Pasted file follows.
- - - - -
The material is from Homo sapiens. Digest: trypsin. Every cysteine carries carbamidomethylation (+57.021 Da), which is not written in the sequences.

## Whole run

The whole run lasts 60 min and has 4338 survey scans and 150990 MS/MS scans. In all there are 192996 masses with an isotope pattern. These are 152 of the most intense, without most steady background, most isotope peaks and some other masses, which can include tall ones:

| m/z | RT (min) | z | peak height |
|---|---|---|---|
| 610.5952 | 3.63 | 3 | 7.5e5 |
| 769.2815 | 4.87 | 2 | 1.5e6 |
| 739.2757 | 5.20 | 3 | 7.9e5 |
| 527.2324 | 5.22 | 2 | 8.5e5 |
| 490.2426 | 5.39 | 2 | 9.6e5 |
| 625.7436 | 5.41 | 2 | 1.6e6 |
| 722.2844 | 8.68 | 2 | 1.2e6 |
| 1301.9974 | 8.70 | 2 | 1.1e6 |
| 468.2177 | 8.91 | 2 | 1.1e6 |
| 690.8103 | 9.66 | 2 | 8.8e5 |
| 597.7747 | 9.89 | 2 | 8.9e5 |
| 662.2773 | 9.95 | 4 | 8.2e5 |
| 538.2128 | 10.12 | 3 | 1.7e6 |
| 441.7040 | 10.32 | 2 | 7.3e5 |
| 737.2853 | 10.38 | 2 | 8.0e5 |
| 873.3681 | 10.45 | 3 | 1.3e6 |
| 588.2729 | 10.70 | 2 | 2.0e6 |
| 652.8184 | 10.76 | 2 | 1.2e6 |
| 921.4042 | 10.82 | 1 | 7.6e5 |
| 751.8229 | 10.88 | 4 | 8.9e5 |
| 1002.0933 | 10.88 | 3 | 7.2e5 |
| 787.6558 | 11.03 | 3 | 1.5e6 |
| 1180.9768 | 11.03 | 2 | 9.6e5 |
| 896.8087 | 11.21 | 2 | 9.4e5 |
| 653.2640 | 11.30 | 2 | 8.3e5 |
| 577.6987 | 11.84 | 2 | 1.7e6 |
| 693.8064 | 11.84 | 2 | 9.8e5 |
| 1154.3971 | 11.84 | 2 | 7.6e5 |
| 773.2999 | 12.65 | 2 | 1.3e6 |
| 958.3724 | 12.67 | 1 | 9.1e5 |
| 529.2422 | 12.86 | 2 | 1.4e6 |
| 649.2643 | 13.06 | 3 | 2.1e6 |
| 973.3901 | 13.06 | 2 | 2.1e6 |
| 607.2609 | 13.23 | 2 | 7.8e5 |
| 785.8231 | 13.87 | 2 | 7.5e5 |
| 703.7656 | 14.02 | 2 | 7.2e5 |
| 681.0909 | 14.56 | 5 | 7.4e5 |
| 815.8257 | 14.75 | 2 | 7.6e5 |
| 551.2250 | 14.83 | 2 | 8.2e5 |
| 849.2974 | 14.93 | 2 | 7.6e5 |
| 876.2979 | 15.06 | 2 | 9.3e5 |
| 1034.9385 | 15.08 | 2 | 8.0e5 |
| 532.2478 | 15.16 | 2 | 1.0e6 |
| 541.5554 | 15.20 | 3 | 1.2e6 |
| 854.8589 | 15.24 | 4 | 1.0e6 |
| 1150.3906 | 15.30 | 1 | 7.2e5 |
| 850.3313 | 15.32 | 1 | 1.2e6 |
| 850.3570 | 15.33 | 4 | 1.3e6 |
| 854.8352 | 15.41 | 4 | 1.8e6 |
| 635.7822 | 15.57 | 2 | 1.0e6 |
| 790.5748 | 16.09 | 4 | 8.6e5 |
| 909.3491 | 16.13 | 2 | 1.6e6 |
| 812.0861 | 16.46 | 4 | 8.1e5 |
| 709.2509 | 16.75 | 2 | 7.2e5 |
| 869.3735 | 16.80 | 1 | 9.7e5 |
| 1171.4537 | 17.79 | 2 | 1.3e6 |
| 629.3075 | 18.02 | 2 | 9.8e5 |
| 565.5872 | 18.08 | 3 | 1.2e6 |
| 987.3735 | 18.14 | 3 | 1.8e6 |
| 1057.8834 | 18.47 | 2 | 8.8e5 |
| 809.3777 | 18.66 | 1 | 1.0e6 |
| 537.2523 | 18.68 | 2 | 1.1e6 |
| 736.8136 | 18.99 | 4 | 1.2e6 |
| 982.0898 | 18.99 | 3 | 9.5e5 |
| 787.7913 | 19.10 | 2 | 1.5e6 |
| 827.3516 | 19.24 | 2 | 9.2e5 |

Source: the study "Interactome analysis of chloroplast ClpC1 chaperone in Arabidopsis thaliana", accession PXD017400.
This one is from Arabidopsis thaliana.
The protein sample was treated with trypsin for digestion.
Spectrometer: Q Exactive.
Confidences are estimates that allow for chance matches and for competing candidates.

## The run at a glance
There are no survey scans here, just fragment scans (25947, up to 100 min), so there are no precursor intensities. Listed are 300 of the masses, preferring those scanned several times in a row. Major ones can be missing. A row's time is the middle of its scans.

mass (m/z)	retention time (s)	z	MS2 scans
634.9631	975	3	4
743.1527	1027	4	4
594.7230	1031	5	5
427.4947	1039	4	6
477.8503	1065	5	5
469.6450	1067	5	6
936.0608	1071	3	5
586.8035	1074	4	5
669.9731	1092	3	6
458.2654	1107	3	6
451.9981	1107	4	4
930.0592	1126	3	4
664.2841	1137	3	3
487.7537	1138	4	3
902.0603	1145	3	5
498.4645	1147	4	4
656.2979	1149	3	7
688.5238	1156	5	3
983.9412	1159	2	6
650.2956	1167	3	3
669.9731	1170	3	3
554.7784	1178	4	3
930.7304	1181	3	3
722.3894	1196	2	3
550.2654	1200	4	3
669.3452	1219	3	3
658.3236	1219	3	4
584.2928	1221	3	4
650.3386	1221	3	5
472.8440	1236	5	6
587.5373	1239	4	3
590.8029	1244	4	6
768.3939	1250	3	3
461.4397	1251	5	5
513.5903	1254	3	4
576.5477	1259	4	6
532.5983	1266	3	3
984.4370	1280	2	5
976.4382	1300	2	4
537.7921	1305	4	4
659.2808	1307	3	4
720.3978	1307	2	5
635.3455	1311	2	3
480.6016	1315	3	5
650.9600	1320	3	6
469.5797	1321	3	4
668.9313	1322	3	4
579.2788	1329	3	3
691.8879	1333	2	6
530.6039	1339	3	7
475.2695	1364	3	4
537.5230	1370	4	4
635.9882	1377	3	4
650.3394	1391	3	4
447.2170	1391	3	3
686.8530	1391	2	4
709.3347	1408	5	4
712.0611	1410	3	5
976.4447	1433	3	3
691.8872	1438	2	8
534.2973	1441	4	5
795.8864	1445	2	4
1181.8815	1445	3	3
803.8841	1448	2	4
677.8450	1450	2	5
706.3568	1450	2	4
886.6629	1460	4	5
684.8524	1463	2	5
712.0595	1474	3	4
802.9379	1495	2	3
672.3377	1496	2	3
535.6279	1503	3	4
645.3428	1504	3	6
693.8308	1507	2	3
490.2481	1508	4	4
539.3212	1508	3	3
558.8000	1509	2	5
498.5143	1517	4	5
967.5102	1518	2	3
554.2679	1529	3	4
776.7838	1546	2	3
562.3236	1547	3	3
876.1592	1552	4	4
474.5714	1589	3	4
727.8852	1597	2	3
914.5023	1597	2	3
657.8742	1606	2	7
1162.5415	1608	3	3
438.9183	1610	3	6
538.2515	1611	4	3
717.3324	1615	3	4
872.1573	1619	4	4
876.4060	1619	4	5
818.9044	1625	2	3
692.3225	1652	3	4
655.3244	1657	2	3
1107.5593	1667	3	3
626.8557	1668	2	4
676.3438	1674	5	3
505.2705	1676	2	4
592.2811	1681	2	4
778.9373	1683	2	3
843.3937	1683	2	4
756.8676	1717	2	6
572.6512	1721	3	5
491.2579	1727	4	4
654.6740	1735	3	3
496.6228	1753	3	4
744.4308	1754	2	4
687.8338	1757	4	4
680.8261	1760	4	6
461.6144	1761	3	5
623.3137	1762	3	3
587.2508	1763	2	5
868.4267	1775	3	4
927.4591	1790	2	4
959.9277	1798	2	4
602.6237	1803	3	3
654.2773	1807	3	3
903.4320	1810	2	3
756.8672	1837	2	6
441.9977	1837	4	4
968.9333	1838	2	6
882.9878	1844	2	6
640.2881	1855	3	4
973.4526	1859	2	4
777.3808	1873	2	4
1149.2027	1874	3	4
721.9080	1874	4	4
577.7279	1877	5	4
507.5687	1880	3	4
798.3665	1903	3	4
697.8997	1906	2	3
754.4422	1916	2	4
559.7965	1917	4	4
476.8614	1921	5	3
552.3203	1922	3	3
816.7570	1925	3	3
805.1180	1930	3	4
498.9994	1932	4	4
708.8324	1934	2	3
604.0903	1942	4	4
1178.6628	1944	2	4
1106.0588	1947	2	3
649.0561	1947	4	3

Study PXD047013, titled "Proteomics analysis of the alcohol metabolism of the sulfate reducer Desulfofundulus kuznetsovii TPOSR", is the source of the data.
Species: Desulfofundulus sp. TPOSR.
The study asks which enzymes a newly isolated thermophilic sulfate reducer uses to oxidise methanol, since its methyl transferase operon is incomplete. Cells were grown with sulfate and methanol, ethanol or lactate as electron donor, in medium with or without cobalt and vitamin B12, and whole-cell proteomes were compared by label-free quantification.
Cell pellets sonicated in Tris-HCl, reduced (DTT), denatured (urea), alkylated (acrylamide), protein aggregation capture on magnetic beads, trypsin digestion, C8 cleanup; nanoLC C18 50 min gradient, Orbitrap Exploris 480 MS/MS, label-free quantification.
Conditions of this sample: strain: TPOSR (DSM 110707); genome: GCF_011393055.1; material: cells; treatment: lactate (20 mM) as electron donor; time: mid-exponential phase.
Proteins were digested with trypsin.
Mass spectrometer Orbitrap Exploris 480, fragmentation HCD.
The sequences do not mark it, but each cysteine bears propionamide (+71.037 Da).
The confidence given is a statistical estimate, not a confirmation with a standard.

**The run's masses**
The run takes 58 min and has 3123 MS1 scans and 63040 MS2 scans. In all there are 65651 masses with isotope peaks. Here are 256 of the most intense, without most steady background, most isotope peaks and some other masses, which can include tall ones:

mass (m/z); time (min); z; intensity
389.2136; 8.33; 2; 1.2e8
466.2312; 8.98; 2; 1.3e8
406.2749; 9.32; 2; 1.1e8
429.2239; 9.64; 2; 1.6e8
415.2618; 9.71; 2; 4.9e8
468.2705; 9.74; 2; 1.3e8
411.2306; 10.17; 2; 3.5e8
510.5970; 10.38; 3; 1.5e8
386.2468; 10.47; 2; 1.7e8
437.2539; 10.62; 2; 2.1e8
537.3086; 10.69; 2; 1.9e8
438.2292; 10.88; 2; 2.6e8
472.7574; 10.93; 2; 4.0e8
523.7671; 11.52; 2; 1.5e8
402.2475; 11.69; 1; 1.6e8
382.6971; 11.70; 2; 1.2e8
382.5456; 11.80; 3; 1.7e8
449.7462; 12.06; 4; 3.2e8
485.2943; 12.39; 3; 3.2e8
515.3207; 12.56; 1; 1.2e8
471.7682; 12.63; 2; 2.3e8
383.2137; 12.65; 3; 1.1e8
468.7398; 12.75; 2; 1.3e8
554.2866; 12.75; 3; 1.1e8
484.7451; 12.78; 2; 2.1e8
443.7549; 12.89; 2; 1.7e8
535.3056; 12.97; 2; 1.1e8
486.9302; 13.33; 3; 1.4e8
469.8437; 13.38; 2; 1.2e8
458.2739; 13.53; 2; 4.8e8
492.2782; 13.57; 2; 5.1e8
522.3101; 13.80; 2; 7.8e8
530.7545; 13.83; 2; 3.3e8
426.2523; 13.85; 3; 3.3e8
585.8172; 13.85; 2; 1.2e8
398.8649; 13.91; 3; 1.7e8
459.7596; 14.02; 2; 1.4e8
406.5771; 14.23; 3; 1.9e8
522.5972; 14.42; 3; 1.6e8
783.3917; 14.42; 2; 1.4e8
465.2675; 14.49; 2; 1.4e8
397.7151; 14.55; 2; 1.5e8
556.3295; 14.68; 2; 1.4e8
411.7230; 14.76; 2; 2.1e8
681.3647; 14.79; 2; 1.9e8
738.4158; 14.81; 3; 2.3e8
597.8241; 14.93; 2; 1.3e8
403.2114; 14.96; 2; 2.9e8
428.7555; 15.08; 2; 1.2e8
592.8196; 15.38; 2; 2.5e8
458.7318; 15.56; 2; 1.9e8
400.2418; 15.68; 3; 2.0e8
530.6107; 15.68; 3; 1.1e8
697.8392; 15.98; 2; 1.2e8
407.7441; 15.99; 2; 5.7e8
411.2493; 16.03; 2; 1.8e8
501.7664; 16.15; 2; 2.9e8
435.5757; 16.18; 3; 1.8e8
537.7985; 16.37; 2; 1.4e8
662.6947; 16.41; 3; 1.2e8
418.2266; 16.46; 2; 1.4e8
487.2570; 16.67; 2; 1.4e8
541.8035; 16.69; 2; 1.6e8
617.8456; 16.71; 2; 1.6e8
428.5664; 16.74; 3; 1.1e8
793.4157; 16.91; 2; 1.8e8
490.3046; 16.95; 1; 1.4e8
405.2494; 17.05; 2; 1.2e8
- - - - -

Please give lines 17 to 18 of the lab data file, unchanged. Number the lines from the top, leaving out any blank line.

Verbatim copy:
| 662.2773 | 9.95 | 4 | 8.2e5 |
| 538.2128 | 10.12 | 3 | 1.7e6 |